I CAN SAVE ASPEN $494,000 RIGHT NOW
by Todd Hartley
When putting my stupidity to words each week, I usually try to avoid talking about local subjects, lest I hurt people’s feelings. Sadly, however, this week I feel compelled to stay local, and it might end up hurting the feelings of some friends of mine. But something really stupid just happened in Aspen, and I would be remiss in my duties if I didn’t note it.
I’ll explain the situation as if I were spelling it out for someone who’s never been here: There are essentially two roads connecting Aspen to the outside world. The first is Power Plant Road, a tortuous trek through the small canyon of Castle Creek that is accessed via a stop-and-go, one-block-at-a-time zigzag through Aspen’s tony West End. The other is Colorado Highway 82, a thoroughfare that, from Glenwood Springs to Aspen, is very busy and boasts the world’s dumbest HOV lane.
Most of Highway 82 has four lanes, and traffic moves along just fine, but as drivers headed for Aspen pass the airport and approach Buttermilk Ski Area, two of the lanes become bus-only lanes, and a bottleneck occurs, causing a traffic backup that can take a half-hour to get through.
From there, the slow-moving, two-lane road to Aspen goes through a roundabout, merges with the bus lane and crosses the canyon of Castle Creek on a rickety old bridge before taking a right and a left and becoming Aspen’s four-lane Main Street. For those leaving Aspen, the traffic bottleneck occurs a few blocks from the center of town, where Main Street goes from four lanes to two. That one can also take a half-hour or so.
Everyone agrees that the current configuration – funneling a busy highway down to two lanes to cross a narrow bridge built back in 1961 – is not the answer. And everyone has felt this way since at least 1976.
How do I know this? Because, according to Aspen Assistant City Manager Randy Ready, in the last 40 years, there have been 27 votes on issues regarding the entrance to Aspen. And do you know what has changed in those 40 years, following those 27 votes?
Nothing. Not a thing. Zip. Zilch. Zero. It’s the same two-lane crawl across a narrow bridge that it was back in 1961 or else Power Plant Road.
Now, I don’t know what it costs to put questions on ballots and get people to vote on them, or how much each side has paid to campaign for or against those questions, but when it happens 27 times, I imagine the numbers start to add up. When one also considers the studies, planning and other stuff done to gather information in support of those 27 votes, the associated costs have to be in the tens of millions of dollars, at least.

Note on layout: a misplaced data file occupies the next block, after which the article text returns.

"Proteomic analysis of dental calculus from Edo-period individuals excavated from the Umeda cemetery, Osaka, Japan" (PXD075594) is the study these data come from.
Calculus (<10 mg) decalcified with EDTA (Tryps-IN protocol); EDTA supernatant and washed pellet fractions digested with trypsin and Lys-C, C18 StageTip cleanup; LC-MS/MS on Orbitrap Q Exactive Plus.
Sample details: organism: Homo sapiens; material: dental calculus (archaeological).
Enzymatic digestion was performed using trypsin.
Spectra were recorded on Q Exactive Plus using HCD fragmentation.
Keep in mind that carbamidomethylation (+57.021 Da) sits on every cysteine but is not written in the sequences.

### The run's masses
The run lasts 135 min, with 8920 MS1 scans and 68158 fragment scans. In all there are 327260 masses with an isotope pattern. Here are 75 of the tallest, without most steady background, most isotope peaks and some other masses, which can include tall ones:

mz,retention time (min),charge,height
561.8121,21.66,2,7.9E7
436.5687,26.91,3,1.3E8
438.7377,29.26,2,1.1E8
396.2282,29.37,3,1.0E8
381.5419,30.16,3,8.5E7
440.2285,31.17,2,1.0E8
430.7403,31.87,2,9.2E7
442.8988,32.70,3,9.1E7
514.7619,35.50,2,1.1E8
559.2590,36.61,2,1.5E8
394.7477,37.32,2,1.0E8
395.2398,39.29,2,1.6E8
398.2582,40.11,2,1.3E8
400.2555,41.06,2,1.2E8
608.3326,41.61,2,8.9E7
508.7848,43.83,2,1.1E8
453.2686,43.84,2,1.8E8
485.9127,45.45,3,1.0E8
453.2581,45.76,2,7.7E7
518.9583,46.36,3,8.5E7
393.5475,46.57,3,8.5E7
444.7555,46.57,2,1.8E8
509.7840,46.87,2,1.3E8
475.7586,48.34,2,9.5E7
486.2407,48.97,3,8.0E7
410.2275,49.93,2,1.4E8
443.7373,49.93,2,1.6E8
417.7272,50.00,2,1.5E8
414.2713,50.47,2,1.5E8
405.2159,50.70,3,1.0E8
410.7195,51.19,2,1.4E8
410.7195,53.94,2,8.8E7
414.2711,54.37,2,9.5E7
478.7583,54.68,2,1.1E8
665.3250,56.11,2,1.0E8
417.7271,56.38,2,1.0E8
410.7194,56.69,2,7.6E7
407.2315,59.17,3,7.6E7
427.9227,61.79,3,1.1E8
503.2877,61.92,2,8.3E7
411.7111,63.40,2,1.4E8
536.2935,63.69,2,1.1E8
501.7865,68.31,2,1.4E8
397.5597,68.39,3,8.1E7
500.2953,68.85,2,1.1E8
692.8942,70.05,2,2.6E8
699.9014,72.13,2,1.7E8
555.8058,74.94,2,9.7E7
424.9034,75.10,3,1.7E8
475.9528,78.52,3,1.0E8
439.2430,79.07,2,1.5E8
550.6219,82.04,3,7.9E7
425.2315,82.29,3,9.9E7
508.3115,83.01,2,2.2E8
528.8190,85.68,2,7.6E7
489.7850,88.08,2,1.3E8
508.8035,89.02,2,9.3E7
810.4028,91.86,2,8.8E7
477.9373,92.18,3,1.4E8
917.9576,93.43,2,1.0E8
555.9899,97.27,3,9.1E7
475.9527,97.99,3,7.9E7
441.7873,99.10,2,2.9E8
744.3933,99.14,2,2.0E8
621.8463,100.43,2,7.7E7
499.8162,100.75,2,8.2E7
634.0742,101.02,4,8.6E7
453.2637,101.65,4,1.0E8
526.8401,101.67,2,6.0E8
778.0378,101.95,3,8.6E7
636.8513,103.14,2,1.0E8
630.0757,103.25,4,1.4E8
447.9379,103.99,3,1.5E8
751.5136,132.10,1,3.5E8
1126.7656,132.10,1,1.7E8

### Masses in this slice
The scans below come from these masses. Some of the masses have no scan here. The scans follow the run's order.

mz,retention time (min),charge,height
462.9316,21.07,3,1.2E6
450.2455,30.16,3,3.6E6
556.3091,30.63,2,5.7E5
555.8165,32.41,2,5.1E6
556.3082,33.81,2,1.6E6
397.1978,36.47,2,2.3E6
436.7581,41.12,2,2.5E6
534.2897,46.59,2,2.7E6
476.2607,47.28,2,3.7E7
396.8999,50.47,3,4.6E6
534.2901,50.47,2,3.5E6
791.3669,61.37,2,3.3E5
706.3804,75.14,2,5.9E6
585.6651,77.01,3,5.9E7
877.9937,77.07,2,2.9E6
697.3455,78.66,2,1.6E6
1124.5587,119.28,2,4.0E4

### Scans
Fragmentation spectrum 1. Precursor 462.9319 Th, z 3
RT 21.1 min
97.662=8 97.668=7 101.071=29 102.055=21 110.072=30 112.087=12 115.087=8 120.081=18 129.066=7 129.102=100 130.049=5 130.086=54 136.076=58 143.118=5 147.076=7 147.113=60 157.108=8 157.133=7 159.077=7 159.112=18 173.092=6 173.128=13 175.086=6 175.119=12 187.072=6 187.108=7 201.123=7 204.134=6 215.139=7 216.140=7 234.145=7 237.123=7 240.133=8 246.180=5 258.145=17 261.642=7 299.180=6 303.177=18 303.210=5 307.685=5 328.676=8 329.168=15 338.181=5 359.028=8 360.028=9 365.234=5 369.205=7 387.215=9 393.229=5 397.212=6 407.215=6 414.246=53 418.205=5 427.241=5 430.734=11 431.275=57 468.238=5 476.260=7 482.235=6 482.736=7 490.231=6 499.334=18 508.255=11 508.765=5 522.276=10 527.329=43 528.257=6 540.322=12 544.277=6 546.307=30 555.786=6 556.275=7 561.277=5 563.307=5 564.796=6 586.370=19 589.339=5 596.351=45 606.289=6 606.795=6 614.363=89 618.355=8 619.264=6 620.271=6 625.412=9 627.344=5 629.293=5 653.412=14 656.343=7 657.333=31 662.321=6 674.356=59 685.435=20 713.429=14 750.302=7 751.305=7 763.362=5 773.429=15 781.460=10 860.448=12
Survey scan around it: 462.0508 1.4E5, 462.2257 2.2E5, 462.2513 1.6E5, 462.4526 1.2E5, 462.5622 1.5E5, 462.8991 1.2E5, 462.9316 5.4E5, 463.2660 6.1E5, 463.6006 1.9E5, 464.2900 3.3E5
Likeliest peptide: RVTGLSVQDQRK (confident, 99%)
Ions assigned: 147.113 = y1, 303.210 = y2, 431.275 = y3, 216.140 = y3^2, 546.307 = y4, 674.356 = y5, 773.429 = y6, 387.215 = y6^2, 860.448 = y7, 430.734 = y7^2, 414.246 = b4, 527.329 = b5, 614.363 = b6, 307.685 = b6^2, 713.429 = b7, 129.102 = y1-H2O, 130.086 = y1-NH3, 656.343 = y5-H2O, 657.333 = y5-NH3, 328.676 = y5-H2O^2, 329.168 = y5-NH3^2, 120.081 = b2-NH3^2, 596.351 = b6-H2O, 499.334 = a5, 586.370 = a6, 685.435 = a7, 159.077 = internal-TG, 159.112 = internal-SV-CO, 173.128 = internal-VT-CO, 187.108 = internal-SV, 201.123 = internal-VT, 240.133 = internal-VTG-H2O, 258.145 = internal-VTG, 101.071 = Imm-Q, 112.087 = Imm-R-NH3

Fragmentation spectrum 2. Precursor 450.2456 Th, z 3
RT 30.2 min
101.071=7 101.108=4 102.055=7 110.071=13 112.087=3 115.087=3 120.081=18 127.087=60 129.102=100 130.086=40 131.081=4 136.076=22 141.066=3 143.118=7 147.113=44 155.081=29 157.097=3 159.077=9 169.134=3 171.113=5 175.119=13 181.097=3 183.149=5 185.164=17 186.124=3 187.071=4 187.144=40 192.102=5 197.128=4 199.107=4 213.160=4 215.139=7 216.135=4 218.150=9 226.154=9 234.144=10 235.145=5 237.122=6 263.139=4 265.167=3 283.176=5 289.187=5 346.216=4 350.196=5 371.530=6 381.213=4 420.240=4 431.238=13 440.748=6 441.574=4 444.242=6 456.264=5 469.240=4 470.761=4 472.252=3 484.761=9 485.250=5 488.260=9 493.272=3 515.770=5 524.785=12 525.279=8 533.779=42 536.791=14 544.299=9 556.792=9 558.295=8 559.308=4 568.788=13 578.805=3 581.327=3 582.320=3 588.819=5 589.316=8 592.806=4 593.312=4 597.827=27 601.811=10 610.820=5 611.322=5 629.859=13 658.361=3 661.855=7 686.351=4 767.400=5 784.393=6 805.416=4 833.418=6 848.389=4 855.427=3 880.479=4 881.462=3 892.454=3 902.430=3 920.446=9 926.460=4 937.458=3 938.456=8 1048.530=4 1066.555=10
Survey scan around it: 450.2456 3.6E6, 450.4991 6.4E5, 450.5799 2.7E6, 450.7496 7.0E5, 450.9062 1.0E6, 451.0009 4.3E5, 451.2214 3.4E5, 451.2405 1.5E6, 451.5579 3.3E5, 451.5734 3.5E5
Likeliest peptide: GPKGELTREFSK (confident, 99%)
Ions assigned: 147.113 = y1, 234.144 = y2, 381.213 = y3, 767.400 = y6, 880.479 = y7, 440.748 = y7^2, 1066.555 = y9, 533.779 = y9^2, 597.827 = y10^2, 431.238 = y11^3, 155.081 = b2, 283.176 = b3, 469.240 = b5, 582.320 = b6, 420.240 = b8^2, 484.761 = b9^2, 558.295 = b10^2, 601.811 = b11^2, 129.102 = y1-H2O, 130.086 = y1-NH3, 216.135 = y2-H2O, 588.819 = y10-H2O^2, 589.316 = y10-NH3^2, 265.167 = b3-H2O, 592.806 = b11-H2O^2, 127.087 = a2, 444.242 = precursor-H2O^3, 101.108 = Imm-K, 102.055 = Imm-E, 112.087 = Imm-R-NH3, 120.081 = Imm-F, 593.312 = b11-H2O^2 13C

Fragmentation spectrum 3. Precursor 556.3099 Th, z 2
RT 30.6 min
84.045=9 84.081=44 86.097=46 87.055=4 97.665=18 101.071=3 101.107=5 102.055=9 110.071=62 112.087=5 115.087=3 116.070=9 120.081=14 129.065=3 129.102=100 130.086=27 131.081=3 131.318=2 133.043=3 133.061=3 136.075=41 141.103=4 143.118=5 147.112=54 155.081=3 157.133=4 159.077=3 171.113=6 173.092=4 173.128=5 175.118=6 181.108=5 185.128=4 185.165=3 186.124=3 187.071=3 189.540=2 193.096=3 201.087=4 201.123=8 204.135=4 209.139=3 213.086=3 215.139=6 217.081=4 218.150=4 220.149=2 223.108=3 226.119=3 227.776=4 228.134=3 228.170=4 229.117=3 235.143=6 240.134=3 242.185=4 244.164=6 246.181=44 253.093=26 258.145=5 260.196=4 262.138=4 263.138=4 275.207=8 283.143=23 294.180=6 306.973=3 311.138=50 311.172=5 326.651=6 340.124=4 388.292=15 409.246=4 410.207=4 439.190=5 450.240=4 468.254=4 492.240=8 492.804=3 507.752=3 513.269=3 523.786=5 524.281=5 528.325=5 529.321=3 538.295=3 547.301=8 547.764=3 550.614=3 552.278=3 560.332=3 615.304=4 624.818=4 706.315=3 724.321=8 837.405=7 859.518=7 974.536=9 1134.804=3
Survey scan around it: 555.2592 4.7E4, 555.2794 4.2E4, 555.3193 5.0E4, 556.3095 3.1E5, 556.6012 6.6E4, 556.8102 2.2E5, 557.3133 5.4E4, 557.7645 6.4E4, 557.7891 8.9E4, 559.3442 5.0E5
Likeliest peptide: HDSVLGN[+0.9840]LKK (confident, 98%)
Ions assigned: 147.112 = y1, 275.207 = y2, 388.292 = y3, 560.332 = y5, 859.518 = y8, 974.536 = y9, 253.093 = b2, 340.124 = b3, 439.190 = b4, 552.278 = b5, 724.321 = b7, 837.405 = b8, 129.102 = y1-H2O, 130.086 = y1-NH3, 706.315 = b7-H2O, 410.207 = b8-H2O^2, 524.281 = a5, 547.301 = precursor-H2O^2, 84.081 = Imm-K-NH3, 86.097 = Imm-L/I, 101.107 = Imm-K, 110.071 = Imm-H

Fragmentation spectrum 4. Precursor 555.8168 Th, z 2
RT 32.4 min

Viewed from an outside perspective, spending tens of millions of dollars to talk about and think about doing something and then never, ever doing anything might seem like a waste of money. So what is Aspen doing about it? Spending $494,000 to commission yet another study on the entrance to Aspen, which a majority of Aspen, Snowmass Village and Pitkin County officials just voted to do.
This time, the study will focus on the use of buses versus light rail, and do you know what the study will find? The study will find that if you built a new, four-lane bridge across Castle Creek, connecting Main Street directly to the rest of Highway 82 and making the highway four lanes from Glenwood Springs all the way to Aspen, it would ease the traffic problem considerably. The study will also find that light rail could help with the traffic problem, but light rail has no chance of ever happening.
How do I know that’s what the study will find? Because that’s what every study about the entrance to Aspen finds. That was the answer back in 1976, and it’s the answer now.
So here’s where the feelings of my friends who voted in favor of spending the $494,000 come in: Why the hell would anyone vote to spend half a million dollars to learn something we’ve known for 40 years? That’s idiotic. Surely there could be a better use for that money.
Another study is pointless, my friends, but if you’re going to waste all that money, let it not be in vain. Be the local officials who finally stop talking about the issue, vote to do something and fix the stinking problem.
Todd Hartley suggests donating the money instead to the “I’m With Stupid” fund for underpaid writers.